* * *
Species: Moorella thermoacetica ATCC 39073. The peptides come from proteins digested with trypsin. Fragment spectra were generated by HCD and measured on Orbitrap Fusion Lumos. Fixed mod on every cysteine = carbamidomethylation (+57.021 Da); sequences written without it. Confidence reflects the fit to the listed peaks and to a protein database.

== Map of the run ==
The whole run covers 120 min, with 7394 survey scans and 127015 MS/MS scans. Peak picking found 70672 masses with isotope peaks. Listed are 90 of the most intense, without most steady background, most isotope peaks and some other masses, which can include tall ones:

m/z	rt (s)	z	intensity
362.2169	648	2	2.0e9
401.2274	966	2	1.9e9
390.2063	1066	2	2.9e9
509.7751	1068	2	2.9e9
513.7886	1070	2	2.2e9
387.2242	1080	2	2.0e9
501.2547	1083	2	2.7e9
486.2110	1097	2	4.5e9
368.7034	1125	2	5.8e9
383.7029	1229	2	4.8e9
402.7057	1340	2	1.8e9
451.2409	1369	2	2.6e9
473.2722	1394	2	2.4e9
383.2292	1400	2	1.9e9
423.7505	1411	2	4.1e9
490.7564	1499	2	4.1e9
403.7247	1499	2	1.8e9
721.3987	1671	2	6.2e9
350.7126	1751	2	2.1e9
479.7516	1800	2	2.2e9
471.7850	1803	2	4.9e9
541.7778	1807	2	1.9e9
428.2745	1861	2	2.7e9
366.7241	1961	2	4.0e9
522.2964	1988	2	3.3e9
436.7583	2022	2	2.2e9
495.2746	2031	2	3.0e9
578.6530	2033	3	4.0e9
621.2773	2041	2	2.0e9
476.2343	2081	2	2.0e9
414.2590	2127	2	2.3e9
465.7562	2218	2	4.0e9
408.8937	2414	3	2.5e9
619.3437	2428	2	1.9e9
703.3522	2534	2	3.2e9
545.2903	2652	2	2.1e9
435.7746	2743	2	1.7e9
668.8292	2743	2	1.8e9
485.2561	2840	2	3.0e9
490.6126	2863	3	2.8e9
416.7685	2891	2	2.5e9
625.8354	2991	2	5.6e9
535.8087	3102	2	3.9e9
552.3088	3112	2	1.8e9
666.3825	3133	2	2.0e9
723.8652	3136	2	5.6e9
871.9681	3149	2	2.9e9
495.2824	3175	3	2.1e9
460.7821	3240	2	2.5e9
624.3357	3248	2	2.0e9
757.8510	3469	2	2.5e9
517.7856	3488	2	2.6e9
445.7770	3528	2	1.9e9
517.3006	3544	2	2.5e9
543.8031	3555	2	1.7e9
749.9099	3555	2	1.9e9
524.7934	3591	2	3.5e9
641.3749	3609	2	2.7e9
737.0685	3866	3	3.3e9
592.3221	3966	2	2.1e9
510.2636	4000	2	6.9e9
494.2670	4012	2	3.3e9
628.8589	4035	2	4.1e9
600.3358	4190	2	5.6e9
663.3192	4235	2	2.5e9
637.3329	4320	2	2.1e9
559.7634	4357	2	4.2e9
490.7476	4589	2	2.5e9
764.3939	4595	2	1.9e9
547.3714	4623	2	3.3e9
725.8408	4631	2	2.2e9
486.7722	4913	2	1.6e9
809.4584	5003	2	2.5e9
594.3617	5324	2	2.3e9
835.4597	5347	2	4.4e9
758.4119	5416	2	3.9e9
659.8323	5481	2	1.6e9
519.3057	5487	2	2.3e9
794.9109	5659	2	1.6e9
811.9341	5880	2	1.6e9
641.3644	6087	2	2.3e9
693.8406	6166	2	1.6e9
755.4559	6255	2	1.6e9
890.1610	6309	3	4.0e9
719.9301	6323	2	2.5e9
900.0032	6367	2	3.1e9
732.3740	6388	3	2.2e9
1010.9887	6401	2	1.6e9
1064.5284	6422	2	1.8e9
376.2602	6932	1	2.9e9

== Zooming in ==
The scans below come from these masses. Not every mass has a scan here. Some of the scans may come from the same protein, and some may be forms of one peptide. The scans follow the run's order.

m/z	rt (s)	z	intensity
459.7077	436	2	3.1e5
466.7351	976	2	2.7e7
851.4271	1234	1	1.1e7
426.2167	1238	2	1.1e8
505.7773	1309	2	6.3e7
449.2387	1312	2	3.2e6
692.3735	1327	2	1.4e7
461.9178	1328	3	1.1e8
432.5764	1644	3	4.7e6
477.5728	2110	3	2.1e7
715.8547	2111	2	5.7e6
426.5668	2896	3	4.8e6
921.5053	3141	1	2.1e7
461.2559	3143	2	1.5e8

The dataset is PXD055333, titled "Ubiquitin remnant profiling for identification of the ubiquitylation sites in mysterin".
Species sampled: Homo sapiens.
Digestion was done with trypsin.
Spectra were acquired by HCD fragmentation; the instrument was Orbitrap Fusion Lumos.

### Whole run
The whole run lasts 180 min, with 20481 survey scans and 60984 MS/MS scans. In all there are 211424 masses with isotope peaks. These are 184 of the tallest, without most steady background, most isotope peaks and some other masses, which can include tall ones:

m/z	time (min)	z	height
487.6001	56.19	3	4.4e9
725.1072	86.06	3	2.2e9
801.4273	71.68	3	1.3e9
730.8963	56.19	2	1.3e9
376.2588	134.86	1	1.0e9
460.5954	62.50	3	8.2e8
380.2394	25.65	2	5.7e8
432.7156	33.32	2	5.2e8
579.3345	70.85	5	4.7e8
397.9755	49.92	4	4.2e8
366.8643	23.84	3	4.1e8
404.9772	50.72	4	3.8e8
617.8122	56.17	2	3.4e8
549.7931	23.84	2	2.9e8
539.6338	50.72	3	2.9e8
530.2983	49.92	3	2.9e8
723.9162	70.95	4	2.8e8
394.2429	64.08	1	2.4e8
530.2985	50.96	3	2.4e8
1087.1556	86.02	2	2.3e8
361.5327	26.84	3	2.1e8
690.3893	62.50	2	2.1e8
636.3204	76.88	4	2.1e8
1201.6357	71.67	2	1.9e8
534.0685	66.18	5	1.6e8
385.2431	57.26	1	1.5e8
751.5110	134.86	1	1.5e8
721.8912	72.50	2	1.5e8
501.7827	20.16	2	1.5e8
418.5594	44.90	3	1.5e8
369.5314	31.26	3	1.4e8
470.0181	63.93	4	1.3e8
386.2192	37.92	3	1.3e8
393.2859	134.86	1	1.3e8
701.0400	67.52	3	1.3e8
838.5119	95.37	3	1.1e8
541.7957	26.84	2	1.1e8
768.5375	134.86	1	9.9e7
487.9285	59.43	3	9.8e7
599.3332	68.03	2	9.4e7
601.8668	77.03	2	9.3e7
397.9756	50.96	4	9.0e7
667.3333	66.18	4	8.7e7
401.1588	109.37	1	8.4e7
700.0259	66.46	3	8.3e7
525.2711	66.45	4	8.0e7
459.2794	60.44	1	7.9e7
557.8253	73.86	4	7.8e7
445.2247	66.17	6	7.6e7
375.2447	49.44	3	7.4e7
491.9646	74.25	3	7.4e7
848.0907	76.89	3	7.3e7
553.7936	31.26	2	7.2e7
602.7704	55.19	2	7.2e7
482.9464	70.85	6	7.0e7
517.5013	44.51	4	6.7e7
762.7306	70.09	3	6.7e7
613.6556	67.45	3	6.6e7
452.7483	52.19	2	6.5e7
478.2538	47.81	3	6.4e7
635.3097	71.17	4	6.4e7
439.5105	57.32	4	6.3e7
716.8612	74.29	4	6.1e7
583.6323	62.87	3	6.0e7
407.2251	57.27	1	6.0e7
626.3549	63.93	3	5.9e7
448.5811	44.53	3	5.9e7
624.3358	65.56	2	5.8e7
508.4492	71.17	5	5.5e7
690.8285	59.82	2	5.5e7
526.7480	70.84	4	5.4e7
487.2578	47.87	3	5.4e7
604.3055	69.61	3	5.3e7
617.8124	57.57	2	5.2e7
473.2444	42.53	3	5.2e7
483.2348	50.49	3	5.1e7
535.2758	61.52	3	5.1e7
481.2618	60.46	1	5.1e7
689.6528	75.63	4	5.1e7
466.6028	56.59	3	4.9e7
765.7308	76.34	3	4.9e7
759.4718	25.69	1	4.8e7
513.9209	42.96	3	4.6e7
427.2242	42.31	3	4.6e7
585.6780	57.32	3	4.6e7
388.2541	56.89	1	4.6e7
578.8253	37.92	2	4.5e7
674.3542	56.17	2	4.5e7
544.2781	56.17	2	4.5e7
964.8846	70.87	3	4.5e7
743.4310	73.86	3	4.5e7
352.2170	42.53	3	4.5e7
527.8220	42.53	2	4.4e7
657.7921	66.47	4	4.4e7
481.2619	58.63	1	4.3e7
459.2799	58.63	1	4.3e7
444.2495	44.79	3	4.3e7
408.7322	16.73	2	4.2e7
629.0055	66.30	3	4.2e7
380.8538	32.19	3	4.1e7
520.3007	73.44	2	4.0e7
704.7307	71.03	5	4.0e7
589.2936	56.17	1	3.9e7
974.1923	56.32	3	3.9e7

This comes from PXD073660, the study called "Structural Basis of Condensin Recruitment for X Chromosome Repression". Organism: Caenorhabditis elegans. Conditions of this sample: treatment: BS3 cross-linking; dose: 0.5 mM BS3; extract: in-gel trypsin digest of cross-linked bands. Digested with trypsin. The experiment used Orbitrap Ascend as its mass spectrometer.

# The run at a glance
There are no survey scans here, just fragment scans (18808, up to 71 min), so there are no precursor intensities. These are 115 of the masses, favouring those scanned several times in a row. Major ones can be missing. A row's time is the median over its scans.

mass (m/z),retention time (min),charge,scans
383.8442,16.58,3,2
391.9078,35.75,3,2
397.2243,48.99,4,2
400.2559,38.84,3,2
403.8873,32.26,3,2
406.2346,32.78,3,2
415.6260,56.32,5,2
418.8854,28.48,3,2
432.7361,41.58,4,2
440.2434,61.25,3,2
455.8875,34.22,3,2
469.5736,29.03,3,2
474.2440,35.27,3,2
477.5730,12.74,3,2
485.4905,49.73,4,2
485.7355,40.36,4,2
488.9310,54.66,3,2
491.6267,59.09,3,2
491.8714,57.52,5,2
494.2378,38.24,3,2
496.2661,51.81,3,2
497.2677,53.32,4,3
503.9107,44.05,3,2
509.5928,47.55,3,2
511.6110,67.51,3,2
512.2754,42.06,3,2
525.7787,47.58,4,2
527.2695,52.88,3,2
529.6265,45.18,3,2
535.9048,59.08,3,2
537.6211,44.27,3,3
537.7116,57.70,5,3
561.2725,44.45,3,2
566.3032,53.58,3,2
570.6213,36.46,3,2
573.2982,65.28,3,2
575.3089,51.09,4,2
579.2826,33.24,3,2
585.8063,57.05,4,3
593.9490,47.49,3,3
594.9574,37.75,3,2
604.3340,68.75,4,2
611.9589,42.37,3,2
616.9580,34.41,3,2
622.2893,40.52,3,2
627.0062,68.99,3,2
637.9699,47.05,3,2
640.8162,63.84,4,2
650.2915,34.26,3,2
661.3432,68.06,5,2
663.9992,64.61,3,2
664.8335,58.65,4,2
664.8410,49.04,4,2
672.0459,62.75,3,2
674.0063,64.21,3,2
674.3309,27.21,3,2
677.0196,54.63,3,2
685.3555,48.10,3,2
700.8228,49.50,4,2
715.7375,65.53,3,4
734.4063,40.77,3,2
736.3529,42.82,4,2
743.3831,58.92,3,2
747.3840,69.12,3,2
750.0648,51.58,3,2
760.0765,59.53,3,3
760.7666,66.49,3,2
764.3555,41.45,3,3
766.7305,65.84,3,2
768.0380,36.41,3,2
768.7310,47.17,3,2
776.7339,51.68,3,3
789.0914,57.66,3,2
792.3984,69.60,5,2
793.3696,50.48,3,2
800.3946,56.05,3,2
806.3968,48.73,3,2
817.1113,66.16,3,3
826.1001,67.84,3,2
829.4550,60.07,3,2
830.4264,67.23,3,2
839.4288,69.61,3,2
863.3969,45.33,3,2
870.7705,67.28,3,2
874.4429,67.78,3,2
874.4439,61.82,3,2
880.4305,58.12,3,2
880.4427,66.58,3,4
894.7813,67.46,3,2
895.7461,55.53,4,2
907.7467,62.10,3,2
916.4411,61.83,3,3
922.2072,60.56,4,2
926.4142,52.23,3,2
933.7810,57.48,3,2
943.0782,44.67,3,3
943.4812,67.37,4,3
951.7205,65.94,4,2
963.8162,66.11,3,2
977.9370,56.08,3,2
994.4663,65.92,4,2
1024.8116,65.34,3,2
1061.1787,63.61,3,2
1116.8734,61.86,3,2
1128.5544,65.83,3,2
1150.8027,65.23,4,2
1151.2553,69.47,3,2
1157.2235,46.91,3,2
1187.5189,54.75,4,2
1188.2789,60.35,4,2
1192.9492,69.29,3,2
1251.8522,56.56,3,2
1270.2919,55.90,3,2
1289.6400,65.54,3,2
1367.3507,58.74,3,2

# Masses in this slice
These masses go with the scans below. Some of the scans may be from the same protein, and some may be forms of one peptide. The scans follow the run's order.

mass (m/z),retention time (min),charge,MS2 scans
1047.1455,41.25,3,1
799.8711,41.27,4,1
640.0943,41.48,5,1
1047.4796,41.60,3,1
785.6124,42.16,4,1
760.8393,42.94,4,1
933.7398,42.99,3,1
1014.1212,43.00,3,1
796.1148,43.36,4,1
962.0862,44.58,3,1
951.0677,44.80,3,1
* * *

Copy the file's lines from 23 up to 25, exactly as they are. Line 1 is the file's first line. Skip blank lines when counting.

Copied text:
350.7126	1751	2	2.1e9
479.7516	1800	2	2.2e9
471.7850	1803	2	4.9e9